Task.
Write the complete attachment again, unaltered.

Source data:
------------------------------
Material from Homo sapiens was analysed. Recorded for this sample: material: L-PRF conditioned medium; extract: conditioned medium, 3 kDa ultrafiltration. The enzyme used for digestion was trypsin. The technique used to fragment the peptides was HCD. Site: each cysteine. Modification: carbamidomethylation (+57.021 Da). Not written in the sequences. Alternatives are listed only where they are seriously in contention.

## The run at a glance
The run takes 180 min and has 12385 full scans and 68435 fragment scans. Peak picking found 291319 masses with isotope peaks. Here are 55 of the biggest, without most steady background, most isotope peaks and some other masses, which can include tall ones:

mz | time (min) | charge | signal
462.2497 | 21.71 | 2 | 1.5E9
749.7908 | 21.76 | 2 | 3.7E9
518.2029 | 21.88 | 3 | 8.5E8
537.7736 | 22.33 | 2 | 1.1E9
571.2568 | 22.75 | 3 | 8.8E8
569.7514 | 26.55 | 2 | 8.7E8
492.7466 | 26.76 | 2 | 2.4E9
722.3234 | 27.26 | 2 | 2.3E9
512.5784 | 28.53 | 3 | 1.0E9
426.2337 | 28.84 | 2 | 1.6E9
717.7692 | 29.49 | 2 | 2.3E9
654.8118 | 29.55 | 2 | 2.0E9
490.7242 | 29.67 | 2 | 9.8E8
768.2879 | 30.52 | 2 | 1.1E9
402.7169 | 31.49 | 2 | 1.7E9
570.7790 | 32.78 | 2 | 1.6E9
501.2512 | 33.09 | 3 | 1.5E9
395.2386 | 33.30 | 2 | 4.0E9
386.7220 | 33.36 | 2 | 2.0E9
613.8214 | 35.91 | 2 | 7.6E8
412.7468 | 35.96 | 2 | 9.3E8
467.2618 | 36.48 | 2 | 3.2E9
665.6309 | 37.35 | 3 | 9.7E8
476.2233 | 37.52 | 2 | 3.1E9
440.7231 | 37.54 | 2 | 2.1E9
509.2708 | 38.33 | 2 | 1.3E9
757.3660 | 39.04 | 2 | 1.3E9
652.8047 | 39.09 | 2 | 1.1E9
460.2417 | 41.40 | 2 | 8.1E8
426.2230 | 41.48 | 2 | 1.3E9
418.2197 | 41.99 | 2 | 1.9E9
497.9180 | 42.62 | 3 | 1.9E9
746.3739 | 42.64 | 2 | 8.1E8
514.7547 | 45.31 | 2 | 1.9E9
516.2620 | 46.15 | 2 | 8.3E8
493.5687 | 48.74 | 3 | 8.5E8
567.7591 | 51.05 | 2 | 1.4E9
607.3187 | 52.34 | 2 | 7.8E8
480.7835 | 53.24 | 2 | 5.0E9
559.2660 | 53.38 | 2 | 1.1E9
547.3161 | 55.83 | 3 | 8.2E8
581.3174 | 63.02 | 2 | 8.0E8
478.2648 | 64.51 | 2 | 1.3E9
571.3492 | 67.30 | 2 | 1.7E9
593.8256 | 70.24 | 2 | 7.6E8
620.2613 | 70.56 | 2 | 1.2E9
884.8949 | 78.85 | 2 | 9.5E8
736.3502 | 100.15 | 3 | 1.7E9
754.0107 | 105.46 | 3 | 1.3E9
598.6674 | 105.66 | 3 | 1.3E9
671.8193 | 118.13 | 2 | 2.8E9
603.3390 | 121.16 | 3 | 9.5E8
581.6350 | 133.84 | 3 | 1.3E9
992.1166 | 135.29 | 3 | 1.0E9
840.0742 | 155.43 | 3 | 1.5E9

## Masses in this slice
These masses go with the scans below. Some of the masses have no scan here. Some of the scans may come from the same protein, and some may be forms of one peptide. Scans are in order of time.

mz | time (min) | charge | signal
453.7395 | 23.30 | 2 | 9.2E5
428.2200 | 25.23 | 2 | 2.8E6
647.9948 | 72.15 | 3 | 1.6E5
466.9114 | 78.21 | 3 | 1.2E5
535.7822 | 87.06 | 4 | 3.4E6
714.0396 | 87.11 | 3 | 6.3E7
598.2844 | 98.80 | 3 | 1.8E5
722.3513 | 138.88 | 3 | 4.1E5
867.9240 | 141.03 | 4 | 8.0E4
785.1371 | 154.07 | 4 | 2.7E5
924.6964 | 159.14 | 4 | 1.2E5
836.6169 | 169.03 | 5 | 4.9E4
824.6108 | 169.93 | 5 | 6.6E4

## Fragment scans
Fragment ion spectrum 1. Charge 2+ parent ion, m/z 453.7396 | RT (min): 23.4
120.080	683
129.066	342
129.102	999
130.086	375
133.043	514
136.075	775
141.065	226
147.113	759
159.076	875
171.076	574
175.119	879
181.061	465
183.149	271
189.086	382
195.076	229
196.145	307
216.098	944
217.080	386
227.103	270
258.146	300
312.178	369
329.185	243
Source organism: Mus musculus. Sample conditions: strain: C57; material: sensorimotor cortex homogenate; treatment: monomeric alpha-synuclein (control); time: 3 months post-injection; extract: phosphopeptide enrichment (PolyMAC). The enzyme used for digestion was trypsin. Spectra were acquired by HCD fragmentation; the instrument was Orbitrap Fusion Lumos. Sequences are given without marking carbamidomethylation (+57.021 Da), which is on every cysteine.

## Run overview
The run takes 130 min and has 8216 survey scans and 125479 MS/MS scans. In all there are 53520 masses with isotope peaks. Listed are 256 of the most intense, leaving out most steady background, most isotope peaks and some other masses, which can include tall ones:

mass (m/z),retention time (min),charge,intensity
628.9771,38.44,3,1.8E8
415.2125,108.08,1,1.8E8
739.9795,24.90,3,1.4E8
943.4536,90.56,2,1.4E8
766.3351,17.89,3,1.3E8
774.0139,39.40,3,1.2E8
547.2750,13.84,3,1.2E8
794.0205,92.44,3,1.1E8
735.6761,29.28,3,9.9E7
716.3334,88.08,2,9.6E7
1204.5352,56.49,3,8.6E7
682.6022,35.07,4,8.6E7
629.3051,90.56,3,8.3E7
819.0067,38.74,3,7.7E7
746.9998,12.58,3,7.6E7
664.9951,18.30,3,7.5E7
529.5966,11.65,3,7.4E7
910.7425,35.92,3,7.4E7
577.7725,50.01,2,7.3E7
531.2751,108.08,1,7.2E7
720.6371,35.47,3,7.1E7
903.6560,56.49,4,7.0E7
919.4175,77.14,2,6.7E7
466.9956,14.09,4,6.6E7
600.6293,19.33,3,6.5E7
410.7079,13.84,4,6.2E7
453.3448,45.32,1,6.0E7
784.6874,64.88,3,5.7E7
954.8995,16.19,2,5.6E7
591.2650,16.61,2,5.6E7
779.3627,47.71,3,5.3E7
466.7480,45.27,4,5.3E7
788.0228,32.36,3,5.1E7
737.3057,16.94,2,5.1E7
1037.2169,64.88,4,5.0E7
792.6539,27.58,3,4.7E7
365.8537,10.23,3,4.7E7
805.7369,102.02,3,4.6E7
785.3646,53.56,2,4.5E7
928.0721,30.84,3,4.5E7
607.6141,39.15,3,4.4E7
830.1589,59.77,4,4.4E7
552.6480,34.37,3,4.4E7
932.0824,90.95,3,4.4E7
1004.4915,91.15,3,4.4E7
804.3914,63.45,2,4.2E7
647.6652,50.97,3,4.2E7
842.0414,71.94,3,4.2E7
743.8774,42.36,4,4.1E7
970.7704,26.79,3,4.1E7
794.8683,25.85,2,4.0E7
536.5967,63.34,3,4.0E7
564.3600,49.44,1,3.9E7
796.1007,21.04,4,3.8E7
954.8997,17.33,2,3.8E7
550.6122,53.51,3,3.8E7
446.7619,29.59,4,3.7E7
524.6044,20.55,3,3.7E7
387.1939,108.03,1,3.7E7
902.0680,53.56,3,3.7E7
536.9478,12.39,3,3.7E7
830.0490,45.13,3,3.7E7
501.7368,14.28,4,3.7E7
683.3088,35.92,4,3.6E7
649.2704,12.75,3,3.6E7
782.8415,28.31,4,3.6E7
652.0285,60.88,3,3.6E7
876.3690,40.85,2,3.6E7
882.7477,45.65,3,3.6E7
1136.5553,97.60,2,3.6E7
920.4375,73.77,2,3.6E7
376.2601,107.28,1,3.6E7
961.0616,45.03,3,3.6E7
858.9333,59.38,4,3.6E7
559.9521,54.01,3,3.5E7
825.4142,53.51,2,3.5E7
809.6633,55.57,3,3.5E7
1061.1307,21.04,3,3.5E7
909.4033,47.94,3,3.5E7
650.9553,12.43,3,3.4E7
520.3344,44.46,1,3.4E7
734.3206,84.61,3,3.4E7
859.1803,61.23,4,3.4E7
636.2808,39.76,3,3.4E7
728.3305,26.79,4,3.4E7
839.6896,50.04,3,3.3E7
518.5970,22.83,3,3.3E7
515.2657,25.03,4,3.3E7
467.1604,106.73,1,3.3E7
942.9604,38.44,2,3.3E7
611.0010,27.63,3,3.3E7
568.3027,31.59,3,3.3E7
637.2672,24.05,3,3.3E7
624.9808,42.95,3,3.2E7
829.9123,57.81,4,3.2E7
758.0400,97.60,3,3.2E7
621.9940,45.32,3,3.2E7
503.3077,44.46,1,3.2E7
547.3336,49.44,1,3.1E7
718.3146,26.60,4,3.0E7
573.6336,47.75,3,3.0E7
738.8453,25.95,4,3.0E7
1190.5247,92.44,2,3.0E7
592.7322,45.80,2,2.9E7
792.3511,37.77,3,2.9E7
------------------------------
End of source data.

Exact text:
Material from Homo sapiens was analysed. Recorded for this sample: material: L-PRF conditioned medium; extract: conditioned medium, 3 kDa ultrafiltration. The enzyme used for digestion was trypsin. The technique used to fragment the peptides was HCD. Site: each cysteine. Modification: carbamidomethylation (+57.021 Da). Not written in the sequences. Alternatives are listed only where they are seriously in contention.

## The run at a glance
The run takes 180 min and has 12385 full scans and 68435 fragment scans. Peak picking found 291319 masses with isotope peaks. Here are 55 of the biggest, without most steady background, most isotope peaks and some other masses, which can include tall ones:

mz | time (min) | charge | signal
462.2497 | 21.71 | 2 | 1.5E9
749.7908 | 21.76 | 2 | 3.7E9
518.2029 | 21.88 | 3 | 8.5E8
537.7736 | 22.33 | 2 | 1.1E9
571.2568 | 22.75 | 3 | 8.8E8
569.7514 | 26.55 | 2 | 8.7E8
492.7466 | 26.76 | 2 | 2.4E9
722.3234 | 27.26 | 2 | 2.3E9
512.5784 | 28.53 | 3 | 1.0E9
426.2337 | 28.84 | 2 | 1.6E9
717.7692 | 29.49 | 2 | 2.3E9
654.8118 | 29.55 | 2 | 2.0E9
490.7242 | 29.67 | 2 | 9.8E8
768.2879 | 30.52 | 2 | 1.1E9
402.7169 | 31.49 | 2 | 1.7E9
570.7790 | 32.78 | 2 | 1.6E9
501.2512 | 33.09 | 3 | 1.5E9
395.2386 | 33.30 | 2 | 4.0E9
386.7220 | 33.36 | 2 | 2.0E9
613.8214 | 35.91 | 2 | 7.6E8
412.7468 | 35.96 | 2 | 9.3E8
467.2618 | 36.48 | 2 | 3.2E9
665.6309 | 37.35 | 3 | 9.7E8
476.2233 | 37.52 | 2 | 3.1E9
440.7231 | 37.54 | 2 | 2.1E9
509.2708 | 38.33 | 2 | 1.3E9
757.3660 | 39.04 | 2 | 1.3E9
652.8047 | 39.09 | 2 | 1.1E9
460.2417 | 41.40 | 2 | 8.1E8
426.2230 | 41.48 | 2 | 1.3E9
418.2197 | 41.99 | 2 | 1.9E9
497.9180 | 42.62 | 3 | 1.9E9
746.3739 | 42.64 | 2 | 8.1E8
514.7547 | 45.31 | 2 | 1.9E9
516.2620 | 46.15 | 2 | 8.3E8
493.5687 | 48.74 | 3 | 8.5E8
567.7591 | 51.05 | 2 | 1.4E9
607.3187 | 52.34 | 2 | 7.8E8
480.7835 | 53.24 | 2 | 5.0E9
559.2660 | 53.38 | 2 | 1.1E9
547.3161 | 55.83 | 3 | 8.2E8
581.3174 | 63.02 | 2 | 8.0E8
478.2648 | 64.51 | 2 | 1.3E9
571.3492 | 67.30 | 2 | 1.7E9
593.8256 | 70.24 | 2 | 7.6E8
620.2613 | 70.56 | 2 | 1.2E9
884.8949 | 78.85 | 2 | 9.5E8
736.3502 | 100.15 | 3 | 1.7E9
754.0107 | 105.46 | 3 | 1.3E9
598.6674 | 105.66 | 3 | 1.3E9
671.8193 | 118.13 | 2 | 2.8E9
603.3390 | 121.16 | 3 | 9.5E8
581.6350 | 133.84 | 3 | 1.3E9
992.1166 | 135.29 | 3 | 1.0E9
840.0742 | 155.43 | 3 | 1.5E9

## Masses in this slice
These masses go with the scans below. Some of the masses have no scan here. Some of the scans may come from the same protein, and some may be forms of one peptide. Scans are in order of time.

mz | time (min) | charge | signal
453.7395 | 23.30 | 2 | 9.2E5
428.2200 | 25.23 | 2 | 2.8E6
647.9948 | 72.15 | 3 | 1.6E5
466.9114 | 78.21 | 3 | 1.2E5
535.7822 | 87.06 | 4 | 3.4E6
714.0396 | 87.11 | 3 | 6.3E7
598.2844 | 98.80 | 3 | 1.8E5
722.3513 | 138.88 | 3 | 4.1E5
867.9240 | 141.03 | 4 | 8.0E4
785.1371 | 154.07 | 4 | 2.7E5
924.6964 | 159.14 | 4 | 1.2E5
836.6169 | 169.03 | 5 | 4.9E4
824.6108 | 169.93 | 5 | 6.6E4

## Fragment scans
Fragment ion spectrum 1. Charge 2+ parent ion, m/z 453.7396 | RT (min): 23.4
120.080	683
129.066	342
129.102	999
130.086	375
133.043	514
136.075	775
141.065	226
147.113	759
159.076	875
171.076	574
175.119	879
181.061	465
183.149	271
189.086	382
195.076	229
196.145	307
216.098	944
217.080	386
227.103	270
258.146	300
312.178	369
329.185	243
Source organism: Mus musculus. Sample conditions: strain: C57; material: sensorimotor cortex homogenate; treatment: monomeric alpha-synuclein (control); time: 3 months post-injection; extract: phosphopeptide enrichment (PolyMAC). The enzyme used for digestion was trypsin. Spectra were acquired by HCD fragmentation; the instrument was Orbitrap Fusion Lumos. Sequences are given without marking carbamidomethylation (+57.021 Da), which is on every cysteine.

## Run overview
The run takes 130 min and has 8216 survey scans and 125479 MS/MS scans. In all there are 53520 masses with isotope peaks. Listed are 256 of the most intense, leaving out most steady background, most isotope peaks and some other masses, which can include tall ones:

mass (m/z),retention time (min),charge,intensity
628.9771,38.44,3,1.8E8
415.2125,108.08,1,1.8E8
739.9795,24.90,3,1.4E8
943.4536,90.56,2,1.4E8
766.3351,17.89,3,1.3E8
774.0139,39.40,3,1.2E8
547.2750,13.84,3,1.2E8
794.0205,92.44,3,1.1E8
735.6761,29.28,3,9.9E7
716.3334,88.08,2,9.6E7
1204.5352,56.49,3,8.6E7
682.6022,35.07,4,8.6E7
629.3051,90.56,3,8.3E7
819.0067,38.74,3,7.7E7
746.9998,12.58,3,7.6E7
664.9951,18.30,3,7.5E7
529.5966,11.65,3,7.4E7
910.7425,35.92,3,7.4E7
577.7725,50.01,2,7.3E7
531.2751,108.08,1,7.2E7
720.6371,35.47,3,7.1E7
903.6560,56.49,4,7.0E7
919.4175,77.14,2,6.7E7
466.9956,14.09,4,6.6E7
600.6293,19.33,3,6.5E7
410.7079,13.84,4,6.2E7
453.3448,45.32,1,6.0E7
784.6874,64.88,3,5.7E7
954.8995,16.19,2,5.6E7
591.2650,16.61,2,5.6E7
779.3627,47.71,3,5.3E7
466.7480,45.27,4,5.3E7
788.0228,32.36,3,5.1E7
737.3057,16.94,2,5.1E7
1037.2169,64.88,4,5.0E7
792.6539,27.58,3,4.7E7
365.8537,10.23,3,4.7E7
805.7369,102.02,3,4.6E7
785.3646,53.56,2,4.5E7
928.0721,30.84,3,4.5E7
607.6141,39.15,3,4.4E7
830.1589,59.77,4,4.4E7
552.6480,34.37,3,4.4E7
932.0824,90.95,3,4.4E7
1004.4915,91.15,3,4.4E7
804.3914,63.45,2,4.2E7
647.6652,50.97,3,4.2E7
842.0414,71.94,3,4.2E7
743.8774,42.36,4,4.1E7
970.7704,26.79,3,4.1E7
794.8683,25.85,2,4.0E7
536.5967,63.34,3,4.0E7
564.3600,49.44,1,3.9E7
796.1007,21.04,4,3.8E7
954.8997,17.33,2,3.8E7
550.6122,53.51,3,3.8E7
446.7619,29.59,4,3.7E7
524.6044,20.55,3,3.7E7
387.1939,108.03,1,3.7E7
902.0680,53.56,3,3.7E7
536.9478,12.39,3,3.7E7
830.0490,45.13,3,3.7E7
501.7368,14.28,4,3.7E7
683.3088,35.92,4,3.6E7
649.2704,12.75,3,3.6E7
782.8415,28.31,4,3.6E7
652.0285,60.88,3,3.6E7
876.3690,40.85,2,3.6E7
882.7477,45.65,3,3.6E7
1136.5553,97.60,2,3.6E7
920.4375,73.77,2,3.6E7
376.2601,107.28,1,3.6E7
961.0616,45.03,3,3.6E7
858.9333,59.38,4,3.6E7
559.9521,54.01,3,3.5E7
825.4142,53.51,2,3.5E7
809.6633,55.57,3,3.5E7
1061.1307,21.04,3,3.5E7
909.4033,47.94,3,3.5E7
650.9553,12.43,3,3.4E7
520.3344,44.46,1,3.4E7
734.3206,84.61,3,3.4E7
859.1803,61.23,4,3.4E7
636.2808,39.76,3,3.4E7
728.3305,26.79,4,3.4E7
839.6896,50.04,3,3.3E7
518.5970,22.83,3,3.3E7
515.2657,25.03,4,3.3E7
467.1604,106.73,1,3.3E7
942.9604,38.44,2,3.3E7
611.0010,27.63,3,3.3E7
568.3027,31.59,3,3.3E7
637.2672,24.05,3,3.3E7
624.9808,42.95,3,3.2E7
829.9123,57.81,4,3.2E7
758.0400,97.60,3,3.2E7
621.9940,45.32,3,3.2E7
503.3077,44.46,1,3.2E7
547.3336,49.44,1,3.1E7
718.3146,26.60,4,3.0E7
573.6336,47.75,3,3.0E7
738.8453,25.95,4,3.0E7
1190.5247,92.44,2,3.0E7
592.7322,45.80,2,2.9E7
792.3511,37.77,3,2.9E7